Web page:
The most inspiring talks of UX Poland 2015 — Experience Showroom
April 24, 2015 🕒 3 minutes, 41 seconds
This year I had an opportunity to visit UX Poland conference and I was blown away by the positive vibe of the event in the beautiful venue of Jablkowski Brothers Department Store in Warsaw.
All the talks were really good. I tried to pick the 3 that were the most insightful to me personally.
Augmenting UX with DATA
by Jim Sterne
Sterne kicked off the first day of UX Poland 2015 with a very energetic and fun talk. He was talking about how we can benefit from Big Data analytics. The fact is that it’s hard to do good research on users. People often lie in surveys to make the interviewer happy and only combining qualitative with quantitative data can reveal the truth about the users or markets. The other fact is that we are tracked all the time and companies take every opportunity to collect every kind of data about their customers. Companies like Acxiom provide large datasets, containing even 1500 attributes describing a person’s profile, combining data from online and offline worlds.
"All models are wrong, some models are useful."
This sea of information is not yet bringing any value to people who own it. The role of a data analyst is to interpret the data and come up with specific insights. Sterne sees a big gap between a data analyst and "insight consumer", who expects very clear results of this interpretation. All we can do is build approximate models of reality based on the data and in result form some opinions. The process is hard as there are complex tools involved. There was no time to dig deeper into the subject, but I really enjoyed this introductory talk.
How to create better A/B tests based on user research
by Karl Gills
Karl Gills from AG Consult is a man who truly mastered web usability and knows how to optimize websites for results. His talk consisted of quick case studies, where he presented Before/After screenshots of websites and demonstrated that even tiny changes can have a big impact on how people perceive and use a website. Drawing from real life examples he showed why putting big pictures in the header area is not always a great idea; or how to encourage people to enter personal details into forms by explaining how their data is going to be used; or why repeating call to actions at the end of a page makes a lot of sense; or why sometimes it’s better to push product categories instead of individual products on e-commerce websites. The presentation was packed with a lot of practical advice.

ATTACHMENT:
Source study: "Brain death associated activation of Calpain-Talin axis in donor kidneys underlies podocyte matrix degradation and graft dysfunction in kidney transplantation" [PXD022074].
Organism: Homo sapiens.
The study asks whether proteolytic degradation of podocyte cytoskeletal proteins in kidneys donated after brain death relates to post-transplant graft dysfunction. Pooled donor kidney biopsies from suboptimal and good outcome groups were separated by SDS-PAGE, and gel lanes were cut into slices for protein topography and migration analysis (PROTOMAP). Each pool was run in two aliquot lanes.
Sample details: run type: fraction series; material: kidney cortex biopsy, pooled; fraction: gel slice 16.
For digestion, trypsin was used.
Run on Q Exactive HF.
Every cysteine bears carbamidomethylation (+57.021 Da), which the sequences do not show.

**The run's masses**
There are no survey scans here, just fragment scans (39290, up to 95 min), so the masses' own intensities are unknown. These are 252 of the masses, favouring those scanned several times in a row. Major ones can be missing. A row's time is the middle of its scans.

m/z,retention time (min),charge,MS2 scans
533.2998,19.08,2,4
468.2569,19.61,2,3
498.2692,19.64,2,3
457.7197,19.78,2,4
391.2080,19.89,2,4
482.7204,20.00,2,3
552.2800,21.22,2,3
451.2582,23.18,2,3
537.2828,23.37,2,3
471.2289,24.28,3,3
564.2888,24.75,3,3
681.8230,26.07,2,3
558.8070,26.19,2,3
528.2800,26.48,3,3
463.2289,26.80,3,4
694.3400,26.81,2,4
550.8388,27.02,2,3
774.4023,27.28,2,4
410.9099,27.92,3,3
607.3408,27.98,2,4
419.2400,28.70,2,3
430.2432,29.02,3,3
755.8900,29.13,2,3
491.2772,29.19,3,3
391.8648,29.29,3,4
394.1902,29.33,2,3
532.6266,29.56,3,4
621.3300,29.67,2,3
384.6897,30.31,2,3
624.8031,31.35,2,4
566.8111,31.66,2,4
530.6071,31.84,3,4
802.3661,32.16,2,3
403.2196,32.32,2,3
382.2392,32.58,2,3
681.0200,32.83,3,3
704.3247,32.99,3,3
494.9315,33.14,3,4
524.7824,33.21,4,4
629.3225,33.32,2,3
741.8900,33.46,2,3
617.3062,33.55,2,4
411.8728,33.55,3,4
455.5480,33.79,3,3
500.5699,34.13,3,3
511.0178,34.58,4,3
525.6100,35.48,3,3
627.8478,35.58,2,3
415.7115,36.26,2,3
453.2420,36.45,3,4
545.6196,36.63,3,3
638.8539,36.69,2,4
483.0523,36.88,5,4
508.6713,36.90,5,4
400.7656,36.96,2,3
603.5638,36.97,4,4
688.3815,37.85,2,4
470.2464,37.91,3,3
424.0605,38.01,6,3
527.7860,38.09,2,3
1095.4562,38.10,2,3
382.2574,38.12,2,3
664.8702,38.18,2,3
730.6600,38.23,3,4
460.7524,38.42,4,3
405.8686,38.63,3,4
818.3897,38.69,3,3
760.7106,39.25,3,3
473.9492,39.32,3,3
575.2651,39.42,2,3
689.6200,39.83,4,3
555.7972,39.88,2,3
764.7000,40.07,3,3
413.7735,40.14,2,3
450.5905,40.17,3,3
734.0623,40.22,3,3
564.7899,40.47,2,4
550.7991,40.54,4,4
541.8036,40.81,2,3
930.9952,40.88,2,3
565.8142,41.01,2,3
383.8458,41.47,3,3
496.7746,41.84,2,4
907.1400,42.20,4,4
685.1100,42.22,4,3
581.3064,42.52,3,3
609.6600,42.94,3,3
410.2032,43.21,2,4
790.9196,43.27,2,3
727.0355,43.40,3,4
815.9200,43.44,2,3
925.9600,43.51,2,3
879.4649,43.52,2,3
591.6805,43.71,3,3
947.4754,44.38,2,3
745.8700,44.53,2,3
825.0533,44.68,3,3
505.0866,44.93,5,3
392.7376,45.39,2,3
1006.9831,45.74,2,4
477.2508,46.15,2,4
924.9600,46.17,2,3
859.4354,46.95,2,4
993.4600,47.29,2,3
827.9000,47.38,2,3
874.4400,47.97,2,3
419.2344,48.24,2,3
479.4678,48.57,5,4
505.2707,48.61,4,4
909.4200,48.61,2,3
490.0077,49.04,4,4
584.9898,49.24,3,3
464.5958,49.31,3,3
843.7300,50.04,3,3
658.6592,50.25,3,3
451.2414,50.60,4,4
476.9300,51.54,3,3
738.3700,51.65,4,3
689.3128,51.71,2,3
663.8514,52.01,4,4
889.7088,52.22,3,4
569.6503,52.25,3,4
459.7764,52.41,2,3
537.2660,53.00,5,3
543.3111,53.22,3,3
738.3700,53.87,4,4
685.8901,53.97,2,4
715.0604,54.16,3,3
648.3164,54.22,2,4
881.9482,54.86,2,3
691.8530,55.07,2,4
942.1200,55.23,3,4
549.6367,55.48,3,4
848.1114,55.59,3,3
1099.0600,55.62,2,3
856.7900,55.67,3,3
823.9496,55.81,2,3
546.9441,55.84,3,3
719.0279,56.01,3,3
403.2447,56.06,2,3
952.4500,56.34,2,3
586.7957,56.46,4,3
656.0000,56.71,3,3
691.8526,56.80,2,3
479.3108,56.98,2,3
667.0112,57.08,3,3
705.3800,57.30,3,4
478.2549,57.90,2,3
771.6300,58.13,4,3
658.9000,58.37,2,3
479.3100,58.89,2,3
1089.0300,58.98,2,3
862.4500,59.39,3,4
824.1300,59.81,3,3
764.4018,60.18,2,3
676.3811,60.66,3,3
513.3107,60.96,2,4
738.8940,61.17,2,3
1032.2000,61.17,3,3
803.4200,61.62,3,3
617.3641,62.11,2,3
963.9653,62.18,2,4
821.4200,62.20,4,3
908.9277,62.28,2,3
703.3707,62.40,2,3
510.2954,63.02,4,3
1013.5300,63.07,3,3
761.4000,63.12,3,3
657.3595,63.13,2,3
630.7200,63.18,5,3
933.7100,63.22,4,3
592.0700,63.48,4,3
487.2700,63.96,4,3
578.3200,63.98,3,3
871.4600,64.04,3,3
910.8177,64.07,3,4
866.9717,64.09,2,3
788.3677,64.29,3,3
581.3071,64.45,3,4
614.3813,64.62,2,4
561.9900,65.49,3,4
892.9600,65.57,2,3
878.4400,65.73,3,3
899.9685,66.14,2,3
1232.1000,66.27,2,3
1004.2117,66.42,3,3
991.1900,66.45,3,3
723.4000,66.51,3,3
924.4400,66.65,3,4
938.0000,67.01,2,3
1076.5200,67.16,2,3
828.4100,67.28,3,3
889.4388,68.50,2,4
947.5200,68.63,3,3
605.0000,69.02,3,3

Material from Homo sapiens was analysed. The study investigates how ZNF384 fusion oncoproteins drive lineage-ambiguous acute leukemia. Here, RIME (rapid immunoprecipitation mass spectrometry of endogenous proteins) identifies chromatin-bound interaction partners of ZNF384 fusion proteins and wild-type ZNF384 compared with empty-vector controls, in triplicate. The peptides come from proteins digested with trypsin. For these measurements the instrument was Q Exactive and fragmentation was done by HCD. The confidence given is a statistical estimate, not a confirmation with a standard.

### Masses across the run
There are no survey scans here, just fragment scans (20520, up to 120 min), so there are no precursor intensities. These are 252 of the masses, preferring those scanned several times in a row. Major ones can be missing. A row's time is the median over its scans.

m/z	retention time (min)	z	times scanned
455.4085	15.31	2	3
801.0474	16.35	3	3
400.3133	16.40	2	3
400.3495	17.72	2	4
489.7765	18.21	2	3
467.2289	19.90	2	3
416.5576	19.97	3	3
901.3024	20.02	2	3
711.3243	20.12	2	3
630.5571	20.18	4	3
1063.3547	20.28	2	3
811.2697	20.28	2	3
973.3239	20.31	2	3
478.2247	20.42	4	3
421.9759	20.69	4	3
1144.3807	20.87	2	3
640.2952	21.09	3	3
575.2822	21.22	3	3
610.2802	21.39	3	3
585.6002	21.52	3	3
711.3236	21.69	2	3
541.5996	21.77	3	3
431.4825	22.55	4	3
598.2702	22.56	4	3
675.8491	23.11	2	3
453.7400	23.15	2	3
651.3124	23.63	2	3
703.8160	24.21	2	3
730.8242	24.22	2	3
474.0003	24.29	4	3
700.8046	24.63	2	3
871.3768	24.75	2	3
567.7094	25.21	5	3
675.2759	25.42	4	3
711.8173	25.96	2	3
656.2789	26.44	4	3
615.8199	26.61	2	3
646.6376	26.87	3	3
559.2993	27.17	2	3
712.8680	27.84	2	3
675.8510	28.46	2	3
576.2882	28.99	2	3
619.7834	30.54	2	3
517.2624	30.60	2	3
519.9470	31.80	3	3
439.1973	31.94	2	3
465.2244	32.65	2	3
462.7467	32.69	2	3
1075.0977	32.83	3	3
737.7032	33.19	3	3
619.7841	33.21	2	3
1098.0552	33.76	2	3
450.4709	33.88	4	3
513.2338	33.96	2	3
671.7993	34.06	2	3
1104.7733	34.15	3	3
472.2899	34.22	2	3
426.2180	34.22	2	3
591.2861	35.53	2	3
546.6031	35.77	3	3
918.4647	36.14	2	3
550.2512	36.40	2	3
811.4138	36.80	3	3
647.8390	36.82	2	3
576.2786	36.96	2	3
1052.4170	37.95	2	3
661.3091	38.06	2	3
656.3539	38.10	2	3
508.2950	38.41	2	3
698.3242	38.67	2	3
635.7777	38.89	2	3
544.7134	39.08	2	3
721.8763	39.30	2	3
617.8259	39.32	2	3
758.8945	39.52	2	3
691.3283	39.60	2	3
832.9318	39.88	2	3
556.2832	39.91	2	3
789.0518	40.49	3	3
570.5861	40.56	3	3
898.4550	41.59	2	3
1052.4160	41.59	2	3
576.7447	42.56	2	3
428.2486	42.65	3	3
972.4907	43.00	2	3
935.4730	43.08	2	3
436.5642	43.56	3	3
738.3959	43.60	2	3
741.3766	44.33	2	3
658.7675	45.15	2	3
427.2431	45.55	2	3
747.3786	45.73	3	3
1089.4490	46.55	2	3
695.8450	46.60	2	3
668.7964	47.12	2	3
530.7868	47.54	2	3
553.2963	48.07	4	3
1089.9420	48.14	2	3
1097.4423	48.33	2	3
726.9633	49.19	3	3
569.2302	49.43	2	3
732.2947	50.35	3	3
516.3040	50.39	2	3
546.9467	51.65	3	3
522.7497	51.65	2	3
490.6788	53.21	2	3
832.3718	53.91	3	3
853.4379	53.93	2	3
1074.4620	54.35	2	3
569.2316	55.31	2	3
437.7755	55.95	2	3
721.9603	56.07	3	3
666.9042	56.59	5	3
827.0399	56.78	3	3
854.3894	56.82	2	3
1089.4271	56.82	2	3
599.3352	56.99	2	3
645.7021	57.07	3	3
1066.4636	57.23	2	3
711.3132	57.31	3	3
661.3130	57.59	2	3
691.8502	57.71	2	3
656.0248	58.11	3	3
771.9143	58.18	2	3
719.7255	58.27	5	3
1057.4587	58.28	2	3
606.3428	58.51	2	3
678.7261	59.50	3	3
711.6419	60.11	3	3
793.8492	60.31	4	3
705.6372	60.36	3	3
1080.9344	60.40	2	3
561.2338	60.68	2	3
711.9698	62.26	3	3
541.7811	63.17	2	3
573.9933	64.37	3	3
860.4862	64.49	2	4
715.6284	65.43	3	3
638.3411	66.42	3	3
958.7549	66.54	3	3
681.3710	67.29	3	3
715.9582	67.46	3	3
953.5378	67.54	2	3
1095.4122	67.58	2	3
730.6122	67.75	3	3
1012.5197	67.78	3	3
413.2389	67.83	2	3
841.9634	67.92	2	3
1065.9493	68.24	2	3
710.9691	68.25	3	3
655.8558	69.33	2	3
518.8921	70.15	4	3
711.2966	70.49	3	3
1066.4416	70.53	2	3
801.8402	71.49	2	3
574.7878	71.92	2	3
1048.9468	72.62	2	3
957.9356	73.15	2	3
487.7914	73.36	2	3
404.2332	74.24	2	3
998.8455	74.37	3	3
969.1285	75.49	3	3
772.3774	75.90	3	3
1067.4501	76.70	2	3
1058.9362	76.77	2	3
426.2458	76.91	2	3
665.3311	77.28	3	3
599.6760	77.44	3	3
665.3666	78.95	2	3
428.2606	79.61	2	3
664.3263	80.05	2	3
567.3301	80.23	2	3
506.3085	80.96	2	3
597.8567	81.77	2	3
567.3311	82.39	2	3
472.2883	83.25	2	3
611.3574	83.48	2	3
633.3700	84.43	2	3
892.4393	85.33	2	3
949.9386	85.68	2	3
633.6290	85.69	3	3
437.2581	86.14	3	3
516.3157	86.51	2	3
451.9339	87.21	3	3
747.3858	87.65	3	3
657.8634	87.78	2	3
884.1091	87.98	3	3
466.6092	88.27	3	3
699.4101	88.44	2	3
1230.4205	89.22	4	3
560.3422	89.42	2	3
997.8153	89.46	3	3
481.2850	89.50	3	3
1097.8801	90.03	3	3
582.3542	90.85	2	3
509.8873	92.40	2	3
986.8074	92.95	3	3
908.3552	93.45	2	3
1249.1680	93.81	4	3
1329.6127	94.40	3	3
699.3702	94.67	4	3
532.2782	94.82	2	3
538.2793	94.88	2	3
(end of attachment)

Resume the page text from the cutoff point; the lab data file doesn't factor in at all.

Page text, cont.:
"Put call to actions where people can see them."
Nowadays when A/B tests are quite easy to do thanks to services such as Optimizely there’s not much stopping us form using this technique. However, it’s important to plan the tests beforehand. Every site is different, so there’s no point in copying tests from someone else. Also, it may be helpful to gain some understanding of user expectations by making online surveys – instead of asking for opinions Karl Gills simply suggests asking the users: "What is the purpose of your visit today?" Brilliant.
How we built the biggest homepage in Poland? (WP.PL case study)
by Adam Plona
WP.PL is one of the most visited web portals in Poland with 10 million real users per month. Adam Plona explained what it takes to redesign a homepage of such a massive site. It’s important to understand that the homepage of WP.PL generates 20-40% of all revenue of the company due to its desirable advertising space. This leads to many conflicting interests around the design of this particular page.
Also, in this particular redesign time was of the essence, as WP.PL’s main competitor Onet.pl (another mainstream Polish web portal) was launching its own redesign around the same time. The team decided to test designs/prototypes by means of guerilla, spontaneous testing in coffee shops or malls. It allowed to save time and get results fast. At the end of the process many questions remained unanswered, so even after launching the redesigned homepage they kept refining the details and performing many A/B tests to find out what works well and what needs to be improved. The redesign was a success and increased the CTR by 20%. But what I like the most, people who previously answered the question "Describe WP.PL as a human being?" with "Old Stiff" now changed their mind!